Trump’s nominee for Attorney General defends self against racism charges, Clinton probes

By Staff Writer | Jan 12, 2017 10:18 AM EST

Sen. Jeff Sessions testifies before the Senate Judiciary Committee during his confirmation hearing to be the U.S. Attorney General January 10, 2017 in Washington, DC. Sessions was one of the first members of Congress to endorse and support President-elect Donald Trump, who nominated him for Attorney General.

WASHINGTON - Sen. Jeff Sessions began the defense of his nomination for Donald Trump's attorney general by strongly refuting the racism allegations in his long career.

Sessions remained calm, and repeatedly spoke about the "painful" past allegations of racism that have been long defending his record.

"I abhor the Klan and what it represents and its hateful ideology," Sessions said, denying that he once supported the white supremacist group.

He also pledged to recuse himself from investigations involving Hillary Clinton based on the controversial comments he made during a heated campaign season. He asserted that he respects Supreme Court decision in allowing abortion and the more recent decision in allowing same-sex marriage even if he does not agree with them.

"The Supreme Court has ruled on that, the dissents dissented vigorously, but it was 5-4 and ... I will follow that decision," he said.

Sessions' hearings, which started Tuesday will continue till Wednesday. He is expected to be one of the most controversial amongst Trump's nominees.

At the first Senate hearings, Sessions projected himself as a strong protector of law and order as he outlined his priorities into the suitability of Trump's nominees.

He began emphasizing the importance of law enforcement and crime fighting and even cited that safety is a civil right. "It is a fundamental civil right to be safe in your home and your community," he said.

The event was interrupted before the hearing began, and the protestors continued to do so. They were ready to interrogate Sessions on the allegations of his past records condoning race and civil liberties, women's rights and prosecutorial conduct.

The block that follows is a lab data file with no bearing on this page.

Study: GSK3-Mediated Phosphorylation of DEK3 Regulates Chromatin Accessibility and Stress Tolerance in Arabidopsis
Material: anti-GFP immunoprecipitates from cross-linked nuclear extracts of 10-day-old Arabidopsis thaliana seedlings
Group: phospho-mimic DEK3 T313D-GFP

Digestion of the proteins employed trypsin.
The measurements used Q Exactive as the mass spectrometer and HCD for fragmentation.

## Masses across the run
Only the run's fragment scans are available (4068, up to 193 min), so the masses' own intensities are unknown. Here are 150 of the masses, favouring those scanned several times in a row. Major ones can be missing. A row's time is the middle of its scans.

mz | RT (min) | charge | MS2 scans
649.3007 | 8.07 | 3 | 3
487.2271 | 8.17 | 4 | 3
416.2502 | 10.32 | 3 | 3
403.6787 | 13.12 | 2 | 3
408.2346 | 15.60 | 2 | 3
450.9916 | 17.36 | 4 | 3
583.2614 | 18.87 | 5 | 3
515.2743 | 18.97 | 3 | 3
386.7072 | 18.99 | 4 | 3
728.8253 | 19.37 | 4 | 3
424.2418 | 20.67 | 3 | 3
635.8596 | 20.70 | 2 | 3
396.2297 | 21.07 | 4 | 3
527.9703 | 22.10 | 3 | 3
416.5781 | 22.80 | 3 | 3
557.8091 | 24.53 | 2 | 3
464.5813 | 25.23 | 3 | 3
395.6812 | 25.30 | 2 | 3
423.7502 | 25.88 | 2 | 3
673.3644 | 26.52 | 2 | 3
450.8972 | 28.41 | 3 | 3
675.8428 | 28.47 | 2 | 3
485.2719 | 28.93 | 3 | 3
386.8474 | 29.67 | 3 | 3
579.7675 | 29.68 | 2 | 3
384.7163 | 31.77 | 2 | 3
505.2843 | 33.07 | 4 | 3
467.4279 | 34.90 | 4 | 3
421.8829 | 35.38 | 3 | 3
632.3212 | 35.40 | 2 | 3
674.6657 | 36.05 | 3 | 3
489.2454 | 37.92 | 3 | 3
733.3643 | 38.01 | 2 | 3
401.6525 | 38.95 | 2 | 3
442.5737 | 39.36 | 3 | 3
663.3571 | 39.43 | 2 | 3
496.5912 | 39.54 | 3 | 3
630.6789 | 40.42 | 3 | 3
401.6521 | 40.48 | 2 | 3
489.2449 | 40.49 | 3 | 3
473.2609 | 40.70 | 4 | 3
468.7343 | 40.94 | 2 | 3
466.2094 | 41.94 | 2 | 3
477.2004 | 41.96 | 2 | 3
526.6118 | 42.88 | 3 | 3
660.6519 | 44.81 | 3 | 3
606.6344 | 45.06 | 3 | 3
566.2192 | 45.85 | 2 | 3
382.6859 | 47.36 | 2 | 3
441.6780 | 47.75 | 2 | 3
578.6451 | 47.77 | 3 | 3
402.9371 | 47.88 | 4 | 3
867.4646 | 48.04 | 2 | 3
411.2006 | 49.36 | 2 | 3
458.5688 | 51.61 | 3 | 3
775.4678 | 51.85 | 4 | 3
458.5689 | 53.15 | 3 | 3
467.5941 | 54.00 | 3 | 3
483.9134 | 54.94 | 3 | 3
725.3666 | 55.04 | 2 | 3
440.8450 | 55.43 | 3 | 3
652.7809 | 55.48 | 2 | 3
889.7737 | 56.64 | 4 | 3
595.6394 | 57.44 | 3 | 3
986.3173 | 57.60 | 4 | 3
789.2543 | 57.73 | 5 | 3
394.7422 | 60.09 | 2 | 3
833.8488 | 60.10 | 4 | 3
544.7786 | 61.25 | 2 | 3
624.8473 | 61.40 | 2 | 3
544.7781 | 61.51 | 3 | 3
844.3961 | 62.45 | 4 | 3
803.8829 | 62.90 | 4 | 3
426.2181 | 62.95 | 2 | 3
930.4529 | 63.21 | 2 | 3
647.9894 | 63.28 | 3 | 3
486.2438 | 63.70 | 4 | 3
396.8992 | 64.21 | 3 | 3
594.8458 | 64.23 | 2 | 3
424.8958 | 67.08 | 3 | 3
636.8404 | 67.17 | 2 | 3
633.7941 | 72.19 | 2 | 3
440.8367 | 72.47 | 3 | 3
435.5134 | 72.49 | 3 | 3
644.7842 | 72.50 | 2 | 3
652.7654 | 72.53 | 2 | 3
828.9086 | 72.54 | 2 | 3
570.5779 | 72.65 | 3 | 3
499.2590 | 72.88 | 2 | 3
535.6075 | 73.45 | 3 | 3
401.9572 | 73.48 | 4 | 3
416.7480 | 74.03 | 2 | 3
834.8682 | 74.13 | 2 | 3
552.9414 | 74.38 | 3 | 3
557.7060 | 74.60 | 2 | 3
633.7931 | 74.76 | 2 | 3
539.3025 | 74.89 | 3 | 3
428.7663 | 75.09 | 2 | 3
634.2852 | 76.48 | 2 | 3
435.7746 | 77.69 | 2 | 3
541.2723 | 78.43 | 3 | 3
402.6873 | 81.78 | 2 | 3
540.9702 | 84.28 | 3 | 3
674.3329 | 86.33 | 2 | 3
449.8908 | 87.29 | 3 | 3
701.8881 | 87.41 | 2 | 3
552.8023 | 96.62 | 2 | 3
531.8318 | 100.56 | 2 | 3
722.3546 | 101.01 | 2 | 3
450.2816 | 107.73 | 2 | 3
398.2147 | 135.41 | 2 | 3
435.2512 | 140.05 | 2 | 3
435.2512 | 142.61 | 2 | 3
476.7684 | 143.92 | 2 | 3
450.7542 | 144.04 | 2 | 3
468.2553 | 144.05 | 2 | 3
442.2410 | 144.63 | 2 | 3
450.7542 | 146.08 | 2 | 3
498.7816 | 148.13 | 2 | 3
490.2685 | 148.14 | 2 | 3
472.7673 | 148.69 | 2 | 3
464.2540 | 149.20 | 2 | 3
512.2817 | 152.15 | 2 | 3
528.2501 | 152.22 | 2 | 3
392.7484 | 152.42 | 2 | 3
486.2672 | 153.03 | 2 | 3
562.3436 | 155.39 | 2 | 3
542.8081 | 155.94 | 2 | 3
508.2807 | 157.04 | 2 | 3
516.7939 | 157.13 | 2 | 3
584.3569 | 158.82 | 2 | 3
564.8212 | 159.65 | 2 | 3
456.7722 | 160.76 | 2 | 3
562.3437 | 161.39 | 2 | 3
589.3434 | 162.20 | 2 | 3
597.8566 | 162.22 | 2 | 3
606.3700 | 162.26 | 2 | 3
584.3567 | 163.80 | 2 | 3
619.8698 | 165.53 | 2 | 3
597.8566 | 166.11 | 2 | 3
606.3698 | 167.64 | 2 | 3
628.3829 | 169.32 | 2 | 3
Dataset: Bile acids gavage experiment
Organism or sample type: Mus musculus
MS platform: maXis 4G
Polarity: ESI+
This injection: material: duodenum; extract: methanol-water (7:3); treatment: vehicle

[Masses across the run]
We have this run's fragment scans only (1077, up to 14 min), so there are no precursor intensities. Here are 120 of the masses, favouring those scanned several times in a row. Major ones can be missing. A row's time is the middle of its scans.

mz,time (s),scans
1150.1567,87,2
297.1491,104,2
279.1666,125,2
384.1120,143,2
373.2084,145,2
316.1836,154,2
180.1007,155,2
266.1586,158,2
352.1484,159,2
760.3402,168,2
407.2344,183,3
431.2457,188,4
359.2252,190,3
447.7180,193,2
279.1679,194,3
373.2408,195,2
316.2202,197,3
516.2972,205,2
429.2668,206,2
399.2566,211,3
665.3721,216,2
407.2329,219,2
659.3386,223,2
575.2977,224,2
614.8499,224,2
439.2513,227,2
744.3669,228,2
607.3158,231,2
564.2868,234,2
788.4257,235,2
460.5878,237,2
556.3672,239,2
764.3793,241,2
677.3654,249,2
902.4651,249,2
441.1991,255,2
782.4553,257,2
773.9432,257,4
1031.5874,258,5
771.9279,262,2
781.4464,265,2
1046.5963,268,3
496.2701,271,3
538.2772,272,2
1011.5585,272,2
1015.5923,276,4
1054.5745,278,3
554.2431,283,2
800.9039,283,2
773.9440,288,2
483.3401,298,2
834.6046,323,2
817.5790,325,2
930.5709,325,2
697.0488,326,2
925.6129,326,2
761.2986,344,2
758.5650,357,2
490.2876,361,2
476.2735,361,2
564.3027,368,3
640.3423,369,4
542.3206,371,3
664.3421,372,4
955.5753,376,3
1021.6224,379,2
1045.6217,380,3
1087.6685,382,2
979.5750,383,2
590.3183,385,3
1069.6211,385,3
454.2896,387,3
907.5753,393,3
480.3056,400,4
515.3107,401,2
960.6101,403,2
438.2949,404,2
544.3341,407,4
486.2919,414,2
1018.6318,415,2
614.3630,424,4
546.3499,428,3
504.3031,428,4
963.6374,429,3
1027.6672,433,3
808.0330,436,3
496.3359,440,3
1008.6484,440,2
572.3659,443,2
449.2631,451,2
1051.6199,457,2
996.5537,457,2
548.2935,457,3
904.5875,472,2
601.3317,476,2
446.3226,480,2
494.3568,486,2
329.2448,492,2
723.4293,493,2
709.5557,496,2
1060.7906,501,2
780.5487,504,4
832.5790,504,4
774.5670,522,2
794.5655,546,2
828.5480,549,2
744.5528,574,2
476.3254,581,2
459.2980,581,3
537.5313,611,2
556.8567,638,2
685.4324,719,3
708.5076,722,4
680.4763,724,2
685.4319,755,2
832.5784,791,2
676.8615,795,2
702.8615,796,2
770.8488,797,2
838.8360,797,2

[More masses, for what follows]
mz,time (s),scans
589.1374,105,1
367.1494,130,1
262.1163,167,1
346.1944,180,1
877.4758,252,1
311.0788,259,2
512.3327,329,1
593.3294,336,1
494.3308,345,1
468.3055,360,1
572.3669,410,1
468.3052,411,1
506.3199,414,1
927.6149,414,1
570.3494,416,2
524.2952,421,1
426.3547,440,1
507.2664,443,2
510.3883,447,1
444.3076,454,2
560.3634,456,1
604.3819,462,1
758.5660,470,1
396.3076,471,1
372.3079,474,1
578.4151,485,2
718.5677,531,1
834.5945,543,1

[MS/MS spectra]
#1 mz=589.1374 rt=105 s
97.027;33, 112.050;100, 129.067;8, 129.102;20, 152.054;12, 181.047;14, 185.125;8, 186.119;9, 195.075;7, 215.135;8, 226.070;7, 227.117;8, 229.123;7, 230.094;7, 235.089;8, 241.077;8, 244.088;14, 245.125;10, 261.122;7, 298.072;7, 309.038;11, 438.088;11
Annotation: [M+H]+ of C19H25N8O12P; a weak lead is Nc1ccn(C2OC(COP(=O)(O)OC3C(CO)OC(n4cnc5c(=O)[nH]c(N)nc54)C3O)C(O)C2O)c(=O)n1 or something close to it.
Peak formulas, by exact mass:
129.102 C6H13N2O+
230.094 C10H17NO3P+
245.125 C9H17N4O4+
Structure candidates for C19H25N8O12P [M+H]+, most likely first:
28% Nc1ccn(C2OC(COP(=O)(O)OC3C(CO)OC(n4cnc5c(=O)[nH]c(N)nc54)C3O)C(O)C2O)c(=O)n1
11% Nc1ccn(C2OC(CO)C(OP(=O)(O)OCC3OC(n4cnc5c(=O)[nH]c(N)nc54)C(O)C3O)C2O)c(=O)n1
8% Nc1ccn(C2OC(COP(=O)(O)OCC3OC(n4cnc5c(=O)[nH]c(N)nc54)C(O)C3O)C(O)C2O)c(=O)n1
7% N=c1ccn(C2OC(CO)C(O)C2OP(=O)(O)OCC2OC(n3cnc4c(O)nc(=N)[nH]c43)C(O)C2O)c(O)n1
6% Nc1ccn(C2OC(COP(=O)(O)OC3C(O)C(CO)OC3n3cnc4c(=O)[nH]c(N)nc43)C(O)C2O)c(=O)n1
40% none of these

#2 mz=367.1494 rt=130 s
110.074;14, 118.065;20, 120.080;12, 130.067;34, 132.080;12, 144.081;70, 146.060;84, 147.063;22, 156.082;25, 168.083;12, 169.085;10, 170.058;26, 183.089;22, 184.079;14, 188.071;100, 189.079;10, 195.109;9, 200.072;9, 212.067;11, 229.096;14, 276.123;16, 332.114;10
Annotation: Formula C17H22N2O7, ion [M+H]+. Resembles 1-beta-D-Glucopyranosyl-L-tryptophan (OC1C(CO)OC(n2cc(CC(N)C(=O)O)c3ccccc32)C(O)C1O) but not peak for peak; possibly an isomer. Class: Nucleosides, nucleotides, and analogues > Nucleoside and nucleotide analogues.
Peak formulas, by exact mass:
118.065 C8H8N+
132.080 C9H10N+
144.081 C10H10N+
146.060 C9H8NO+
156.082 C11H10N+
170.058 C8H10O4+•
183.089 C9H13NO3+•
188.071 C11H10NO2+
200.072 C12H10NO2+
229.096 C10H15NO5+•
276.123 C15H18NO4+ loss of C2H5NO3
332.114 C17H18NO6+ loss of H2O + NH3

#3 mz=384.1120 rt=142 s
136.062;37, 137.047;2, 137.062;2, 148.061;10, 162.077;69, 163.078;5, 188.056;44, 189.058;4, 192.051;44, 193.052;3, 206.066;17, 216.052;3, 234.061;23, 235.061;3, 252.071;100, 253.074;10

As Sessions walked in, two demonstrators dressed as members of the Ku Klux Klan were escorted out of the room. During his opening statement, a woman protesting with Code Pink was escorted out calling Sessions "evil". Another two protests were brought out during his opening, including a man calling Sessions "racist."

Members of Code Pink for Peace protest against Sen. Jeff Sessions (R-AL) to be the U.S. Attorney General during his confirmation hearing before the Senate Judiciary Committee during his confirmation hearing in the Russell Senate Office Building on Capitol Hill January 10, 2017 in Washington, DC. Sessions was one of the first members of Congress to endorse and support President-elect Donald Trump, who nominated him for Attorney General.

Despite the uproar, there is little likelihood that Sessions will not succeed in the nomination. Not only Republicans hold a majority in the Senate, no GOP senators have spoken out against the' nomination either. Democrats can only trip Sessions off by objectifying their case towards the American people who are set against Trump.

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